OpenAI and Java: Transcribe and Analyze Meeting Minutes

I have a new video available. It’s called Java-Powered OpenAI Tutorial: Transcribe & Analyze Meeting Minutes:

Transcribe and Analyze Meeting Minutes with OpenAI and Java

The overall idea is to reimplement the OpenAI tutorial found here in Java instead of Python. That allows me to work with Java parallel streams, text blocks, the HttpClient API, Java records, and more.

Here is a summary of the video in five bullet points, using the YouTube Summary plugin from Glasp, which works with ChatGPT (emphasis added):

  • The tutorial aims to transcribe an audio file into text using Java and then post-process the text with OpenAI’s GPT-4 model to create an automated meeting minutes generator. This is part of the “Tales from the Jar Side” series.
  • The OpenAI tutorial originally uses Python and has a limitation: the sample audio file exceeds the size limit allowed by the Whisper AI service for transcription. The Java implementation works around this by breaking the audio into smaller chunks, which has been previously discussed in another video.
  • The tutorial utilizes a map of prompts (Summary, Key Points, Action Items, and Sentiment Analysis) that are passed along with the transcribed text to GPT-4. These are processed sequentially, with each prompt generating its own response.
  • The responses are then saved into individual files for further analysis. This setup allows for future experimentation with parallel processing to potentially speed up the task.
  • Towards the end, there’s a note on the YouTuber’s goal to reach 1,000 subscribers and an overview of the code setup for transcribing the audio and interfacing with GPT-4. The video does not go into the process of converting the meeting minutes into a Microsoft Word document, considering it a “bridge too far.”

This summarizes the essence of the tutorial, touching upon the technical aspects as well as some of the limitations and goals.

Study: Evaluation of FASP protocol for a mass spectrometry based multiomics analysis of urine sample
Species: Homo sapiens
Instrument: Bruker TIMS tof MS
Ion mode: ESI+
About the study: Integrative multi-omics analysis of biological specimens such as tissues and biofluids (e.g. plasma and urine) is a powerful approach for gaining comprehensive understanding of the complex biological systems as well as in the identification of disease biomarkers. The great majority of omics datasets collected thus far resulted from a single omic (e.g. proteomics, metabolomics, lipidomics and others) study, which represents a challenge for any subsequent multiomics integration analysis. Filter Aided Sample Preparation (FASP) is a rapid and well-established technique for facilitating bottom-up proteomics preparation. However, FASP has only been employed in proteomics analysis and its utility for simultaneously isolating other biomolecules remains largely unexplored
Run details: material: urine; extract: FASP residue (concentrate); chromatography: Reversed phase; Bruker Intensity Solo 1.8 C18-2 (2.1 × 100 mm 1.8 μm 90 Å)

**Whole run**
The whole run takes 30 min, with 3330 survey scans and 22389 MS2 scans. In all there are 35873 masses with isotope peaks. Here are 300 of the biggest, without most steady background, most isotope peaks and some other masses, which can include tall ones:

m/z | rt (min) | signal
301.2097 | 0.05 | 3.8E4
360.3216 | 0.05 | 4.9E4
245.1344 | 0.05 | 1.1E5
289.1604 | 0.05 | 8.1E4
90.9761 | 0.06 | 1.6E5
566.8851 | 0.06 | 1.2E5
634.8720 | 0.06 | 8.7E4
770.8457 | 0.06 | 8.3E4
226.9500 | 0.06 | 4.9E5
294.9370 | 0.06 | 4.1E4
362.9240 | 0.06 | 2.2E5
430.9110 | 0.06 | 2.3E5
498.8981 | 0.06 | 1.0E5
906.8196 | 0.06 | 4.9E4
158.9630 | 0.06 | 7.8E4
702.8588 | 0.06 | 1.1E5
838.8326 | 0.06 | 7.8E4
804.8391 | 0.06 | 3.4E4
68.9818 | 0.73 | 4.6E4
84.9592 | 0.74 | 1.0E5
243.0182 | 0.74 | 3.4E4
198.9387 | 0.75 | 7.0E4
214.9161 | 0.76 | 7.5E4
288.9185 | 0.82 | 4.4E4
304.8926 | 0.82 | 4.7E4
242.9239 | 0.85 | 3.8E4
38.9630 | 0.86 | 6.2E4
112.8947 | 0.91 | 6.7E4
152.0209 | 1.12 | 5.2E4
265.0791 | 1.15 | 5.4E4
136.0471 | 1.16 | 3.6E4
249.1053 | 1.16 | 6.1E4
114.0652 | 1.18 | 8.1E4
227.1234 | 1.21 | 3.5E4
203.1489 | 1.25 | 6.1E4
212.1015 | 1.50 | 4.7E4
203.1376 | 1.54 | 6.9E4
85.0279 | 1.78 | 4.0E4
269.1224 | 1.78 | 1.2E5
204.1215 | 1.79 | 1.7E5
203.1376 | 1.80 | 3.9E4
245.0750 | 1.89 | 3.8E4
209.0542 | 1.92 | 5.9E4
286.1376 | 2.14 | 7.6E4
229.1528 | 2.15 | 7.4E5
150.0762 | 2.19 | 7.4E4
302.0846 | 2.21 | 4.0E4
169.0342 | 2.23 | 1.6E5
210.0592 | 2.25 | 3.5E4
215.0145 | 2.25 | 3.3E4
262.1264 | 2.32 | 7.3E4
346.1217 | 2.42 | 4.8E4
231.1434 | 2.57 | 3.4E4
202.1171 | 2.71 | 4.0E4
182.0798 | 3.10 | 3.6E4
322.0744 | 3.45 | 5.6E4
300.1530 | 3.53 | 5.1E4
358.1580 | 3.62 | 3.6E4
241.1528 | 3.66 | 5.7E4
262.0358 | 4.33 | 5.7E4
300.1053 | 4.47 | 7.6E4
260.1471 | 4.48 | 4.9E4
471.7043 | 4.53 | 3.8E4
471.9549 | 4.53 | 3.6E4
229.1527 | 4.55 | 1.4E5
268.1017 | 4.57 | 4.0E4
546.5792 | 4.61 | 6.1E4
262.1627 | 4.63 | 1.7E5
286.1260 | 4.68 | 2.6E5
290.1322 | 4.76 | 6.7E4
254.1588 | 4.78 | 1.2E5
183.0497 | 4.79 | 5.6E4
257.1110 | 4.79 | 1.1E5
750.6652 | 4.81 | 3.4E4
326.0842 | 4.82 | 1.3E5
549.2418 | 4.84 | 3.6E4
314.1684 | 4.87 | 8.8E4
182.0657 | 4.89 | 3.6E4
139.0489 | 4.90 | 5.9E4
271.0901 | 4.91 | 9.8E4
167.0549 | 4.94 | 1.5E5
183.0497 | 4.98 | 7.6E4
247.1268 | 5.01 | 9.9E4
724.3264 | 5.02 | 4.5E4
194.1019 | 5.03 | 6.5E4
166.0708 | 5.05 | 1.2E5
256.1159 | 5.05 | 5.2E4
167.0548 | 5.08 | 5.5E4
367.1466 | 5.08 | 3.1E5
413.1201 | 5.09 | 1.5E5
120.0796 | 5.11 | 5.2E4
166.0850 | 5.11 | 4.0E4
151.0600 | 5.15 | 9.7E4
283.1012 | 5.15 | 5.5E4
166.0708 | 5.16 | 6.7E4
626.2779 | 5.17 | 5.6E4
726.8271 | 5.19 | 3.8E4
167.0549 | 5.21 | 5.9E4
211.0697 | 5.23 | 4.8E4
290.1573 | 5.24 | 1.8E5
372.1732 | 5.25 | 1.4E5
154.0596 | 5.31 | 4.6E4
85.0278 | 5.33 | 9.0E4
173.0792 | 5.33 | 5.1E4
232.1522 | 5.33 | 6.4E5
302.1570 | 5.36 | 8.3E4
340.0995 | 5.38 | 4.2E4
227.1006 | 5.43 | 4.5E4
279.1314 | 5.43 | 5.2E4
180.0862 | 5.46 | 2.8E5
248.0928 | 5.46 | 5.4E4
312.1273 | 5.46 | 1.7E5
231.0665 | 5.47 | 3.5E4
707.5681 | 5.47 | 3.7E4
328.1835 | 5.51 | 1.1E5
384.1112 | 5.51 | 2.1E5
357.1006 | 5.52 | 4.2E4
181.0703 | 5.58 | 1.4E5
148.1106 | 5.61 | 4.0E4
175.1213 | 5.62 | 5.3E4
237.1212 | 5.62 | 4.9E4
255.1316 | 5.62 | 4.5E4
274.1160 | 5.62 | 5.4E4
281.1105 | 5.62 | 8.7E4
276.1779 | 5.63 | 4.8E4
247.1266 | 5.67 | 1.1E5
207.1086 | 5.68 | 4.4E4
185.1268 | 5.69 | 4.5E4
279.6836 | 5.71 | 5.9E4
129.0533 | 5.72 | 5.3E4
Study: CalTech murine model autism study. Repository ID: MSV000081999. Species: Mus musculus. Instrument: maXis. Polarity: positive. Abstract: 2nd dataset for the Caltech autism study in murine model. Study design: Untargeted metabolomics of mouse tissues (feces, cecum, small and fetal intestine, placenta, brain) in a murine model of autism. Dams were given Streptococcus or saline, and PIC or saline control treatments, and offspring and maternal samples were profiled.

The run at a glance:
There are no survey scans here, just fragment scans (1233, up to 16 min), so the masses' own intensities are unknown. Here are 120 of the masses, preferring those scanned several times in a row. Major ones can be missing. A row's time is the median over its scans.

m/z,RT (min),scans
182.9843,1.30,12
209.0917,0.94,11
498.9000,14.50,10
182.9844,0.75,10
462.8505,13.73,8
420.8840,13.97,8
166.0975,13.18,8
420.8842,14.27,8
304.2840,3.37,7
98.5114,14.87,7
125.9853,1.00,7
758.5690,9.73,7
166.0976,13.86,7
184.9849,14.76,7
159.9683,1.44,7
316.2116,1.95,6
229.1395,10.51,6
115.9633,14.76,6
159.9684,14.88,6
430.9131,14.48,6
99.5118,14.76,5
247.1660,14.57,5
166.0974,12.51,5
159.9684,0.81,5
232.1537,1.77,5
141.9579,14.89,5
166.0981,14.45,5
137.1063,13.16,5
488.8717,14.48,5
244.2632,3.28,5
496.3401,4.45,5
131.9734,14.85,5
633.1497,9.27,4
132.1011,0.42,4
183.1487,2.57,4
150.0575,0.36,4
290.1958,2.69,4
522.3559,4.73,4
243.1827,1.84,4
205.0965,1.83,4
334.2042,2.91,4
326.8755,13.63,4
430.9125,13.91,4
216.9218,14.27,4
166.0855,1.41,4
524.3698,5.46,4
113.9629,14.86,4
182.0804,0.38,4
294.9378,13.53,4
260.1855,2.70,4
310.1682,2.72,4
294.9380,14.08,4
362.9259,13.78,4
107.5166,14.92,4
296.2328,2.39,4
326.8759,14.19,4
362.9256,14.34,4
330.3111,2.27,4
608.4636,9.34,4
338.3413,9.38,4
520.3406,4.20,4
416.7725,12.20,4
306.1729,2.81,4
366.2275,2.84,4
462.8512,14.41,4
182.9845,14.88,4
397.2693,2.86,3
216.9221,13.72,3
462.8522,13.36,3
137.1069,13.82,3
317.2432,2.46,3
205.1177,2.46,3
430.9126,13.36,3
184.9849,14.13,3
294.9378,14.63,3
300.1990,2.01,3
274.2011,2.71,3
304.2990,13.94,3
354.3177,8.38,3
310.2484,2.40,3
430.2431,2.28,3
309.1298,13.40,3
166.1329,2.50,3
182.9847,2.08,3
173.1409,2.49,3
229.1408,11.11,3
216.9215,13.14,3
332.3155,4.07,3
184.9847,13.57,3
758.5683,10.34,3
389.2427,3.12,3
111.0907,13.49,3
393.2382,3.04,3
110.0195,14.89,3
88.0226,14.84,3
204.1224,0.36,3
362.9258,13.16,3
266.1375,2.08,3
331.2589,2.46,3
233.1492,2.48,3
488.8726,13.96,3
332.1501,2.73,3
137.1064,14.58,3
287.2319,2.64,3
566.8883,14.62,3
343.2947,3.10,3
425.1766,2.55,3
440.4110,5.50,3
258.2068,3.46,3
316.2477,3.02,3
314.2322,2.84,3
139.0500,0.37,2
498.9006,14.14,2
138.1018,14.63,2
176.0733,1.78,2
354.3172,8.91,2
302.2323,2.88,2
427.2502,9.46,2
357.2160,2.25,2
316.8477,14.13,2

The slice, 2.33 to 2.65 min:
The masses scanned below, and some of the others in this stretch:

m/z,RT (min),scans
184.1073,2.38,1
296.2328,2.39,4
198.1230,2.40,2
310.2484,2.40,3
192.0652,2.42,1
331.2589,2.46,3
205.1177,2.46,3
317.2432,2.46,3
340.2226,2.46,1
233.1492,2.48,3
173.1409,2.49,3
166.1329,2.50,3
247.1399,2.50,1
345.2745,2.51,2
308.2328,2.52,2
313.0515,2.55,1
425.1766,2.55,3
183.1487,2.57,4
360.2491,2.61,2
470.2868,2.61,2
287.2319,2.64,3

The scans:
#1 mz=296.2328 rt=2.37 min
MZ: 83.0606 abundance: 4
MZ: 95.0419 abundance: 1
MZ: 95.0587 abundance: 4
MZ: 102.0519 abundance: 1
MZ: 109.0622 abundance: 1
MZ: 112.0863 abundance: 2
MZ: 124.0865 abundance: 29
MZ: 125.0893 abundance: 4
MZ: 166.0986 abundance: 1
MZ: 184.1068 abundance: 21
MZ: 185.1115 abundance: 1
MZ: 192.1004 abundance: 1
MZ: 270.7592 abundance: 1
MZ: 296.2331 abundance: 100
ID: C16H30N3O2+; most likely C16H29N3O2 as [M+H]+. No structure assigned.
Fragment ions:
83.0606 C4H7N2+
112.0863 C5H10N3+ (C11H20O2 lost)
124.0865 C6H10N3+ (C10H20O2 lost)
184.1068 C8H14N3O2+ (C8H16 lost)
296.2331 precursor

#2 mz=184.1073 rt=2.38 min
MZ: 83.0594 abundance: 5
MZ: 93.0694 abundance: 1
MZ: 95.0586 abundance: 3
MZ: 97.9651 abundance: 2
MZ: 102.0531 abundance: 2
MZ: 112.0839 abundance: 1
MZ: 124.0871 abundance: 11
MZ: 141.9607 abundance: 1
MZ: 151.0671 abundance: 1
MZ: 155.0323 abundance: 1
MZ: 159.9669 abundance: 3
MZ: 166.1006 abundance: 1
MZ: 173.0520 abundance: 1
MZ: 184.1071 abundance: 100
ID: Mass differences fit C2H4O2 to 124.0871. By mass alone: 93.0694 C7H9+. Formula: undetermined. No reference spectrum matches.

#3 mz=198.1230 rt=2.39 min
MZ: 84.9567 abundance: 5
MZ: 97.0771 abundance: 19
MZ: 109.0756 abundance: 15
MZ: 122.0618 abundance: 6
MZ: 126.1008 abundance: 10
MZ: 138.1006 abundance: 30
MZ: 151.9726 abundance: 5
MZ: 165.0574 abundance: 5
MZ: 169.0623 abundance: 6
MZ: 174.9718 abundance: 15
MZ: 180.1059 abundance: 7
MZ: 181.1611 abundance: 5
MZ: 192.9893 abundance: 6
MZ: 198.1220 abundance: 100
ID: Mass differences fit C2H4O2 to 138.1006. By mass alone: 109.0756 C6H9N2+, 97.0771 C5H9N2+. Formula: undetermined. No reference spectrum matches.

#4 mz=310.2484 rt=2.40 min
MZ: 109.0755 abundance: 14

That’s not a bad generated summary. The only part I would quibble with is that processing the GPT requests in parallel is maybe the best part of the experiment. Heck, the ability to easily use parallel streams might be enough reason for some people to use Java in the first place. Despite what the generated bullet point says, saving the responses into files has nothing to do with that. In fact, I deliberately moved the file-saving part out of the stream processing to ensure I wouldn’t have any concurrency issues with the file system.

Here’s the GitHub repository for all the code, which includes the GPT-4 analysis. It’s the same repository I’ve used for all the non-Spring-Framework videos in that playlist. The Spring-related ones are in this repository instead.

As a production detail, I should mention that the image on the thumbnail was produced using the DALL-E 3 tool inside

“Photo of a modern robot, wearing headphones, transcribing audio from a computer screen that displays the OpenAI logo. Beside the robot is a pile of meeting minutes and a coffee mug with ‘Java Developer’ written on it.”

The new version of DALL-E is a huge improvement over the previous one, to the point where I’m now debating getting rid of my Midjourney subscription. You’ll notice it even added text correctly, which is highly usual for image generation tools. What you don’t see, however, is that when I tried to iterate, it stubbornly clings to existing images even when it claims it changed them as requested. You really have to insist and iterate to get it to do what you want.

I hope you enjoy the video. I am getting closer to that 1000 subscriber mark, so if you’re willing to subscribe (it’s free after all), please consider doing so. 😊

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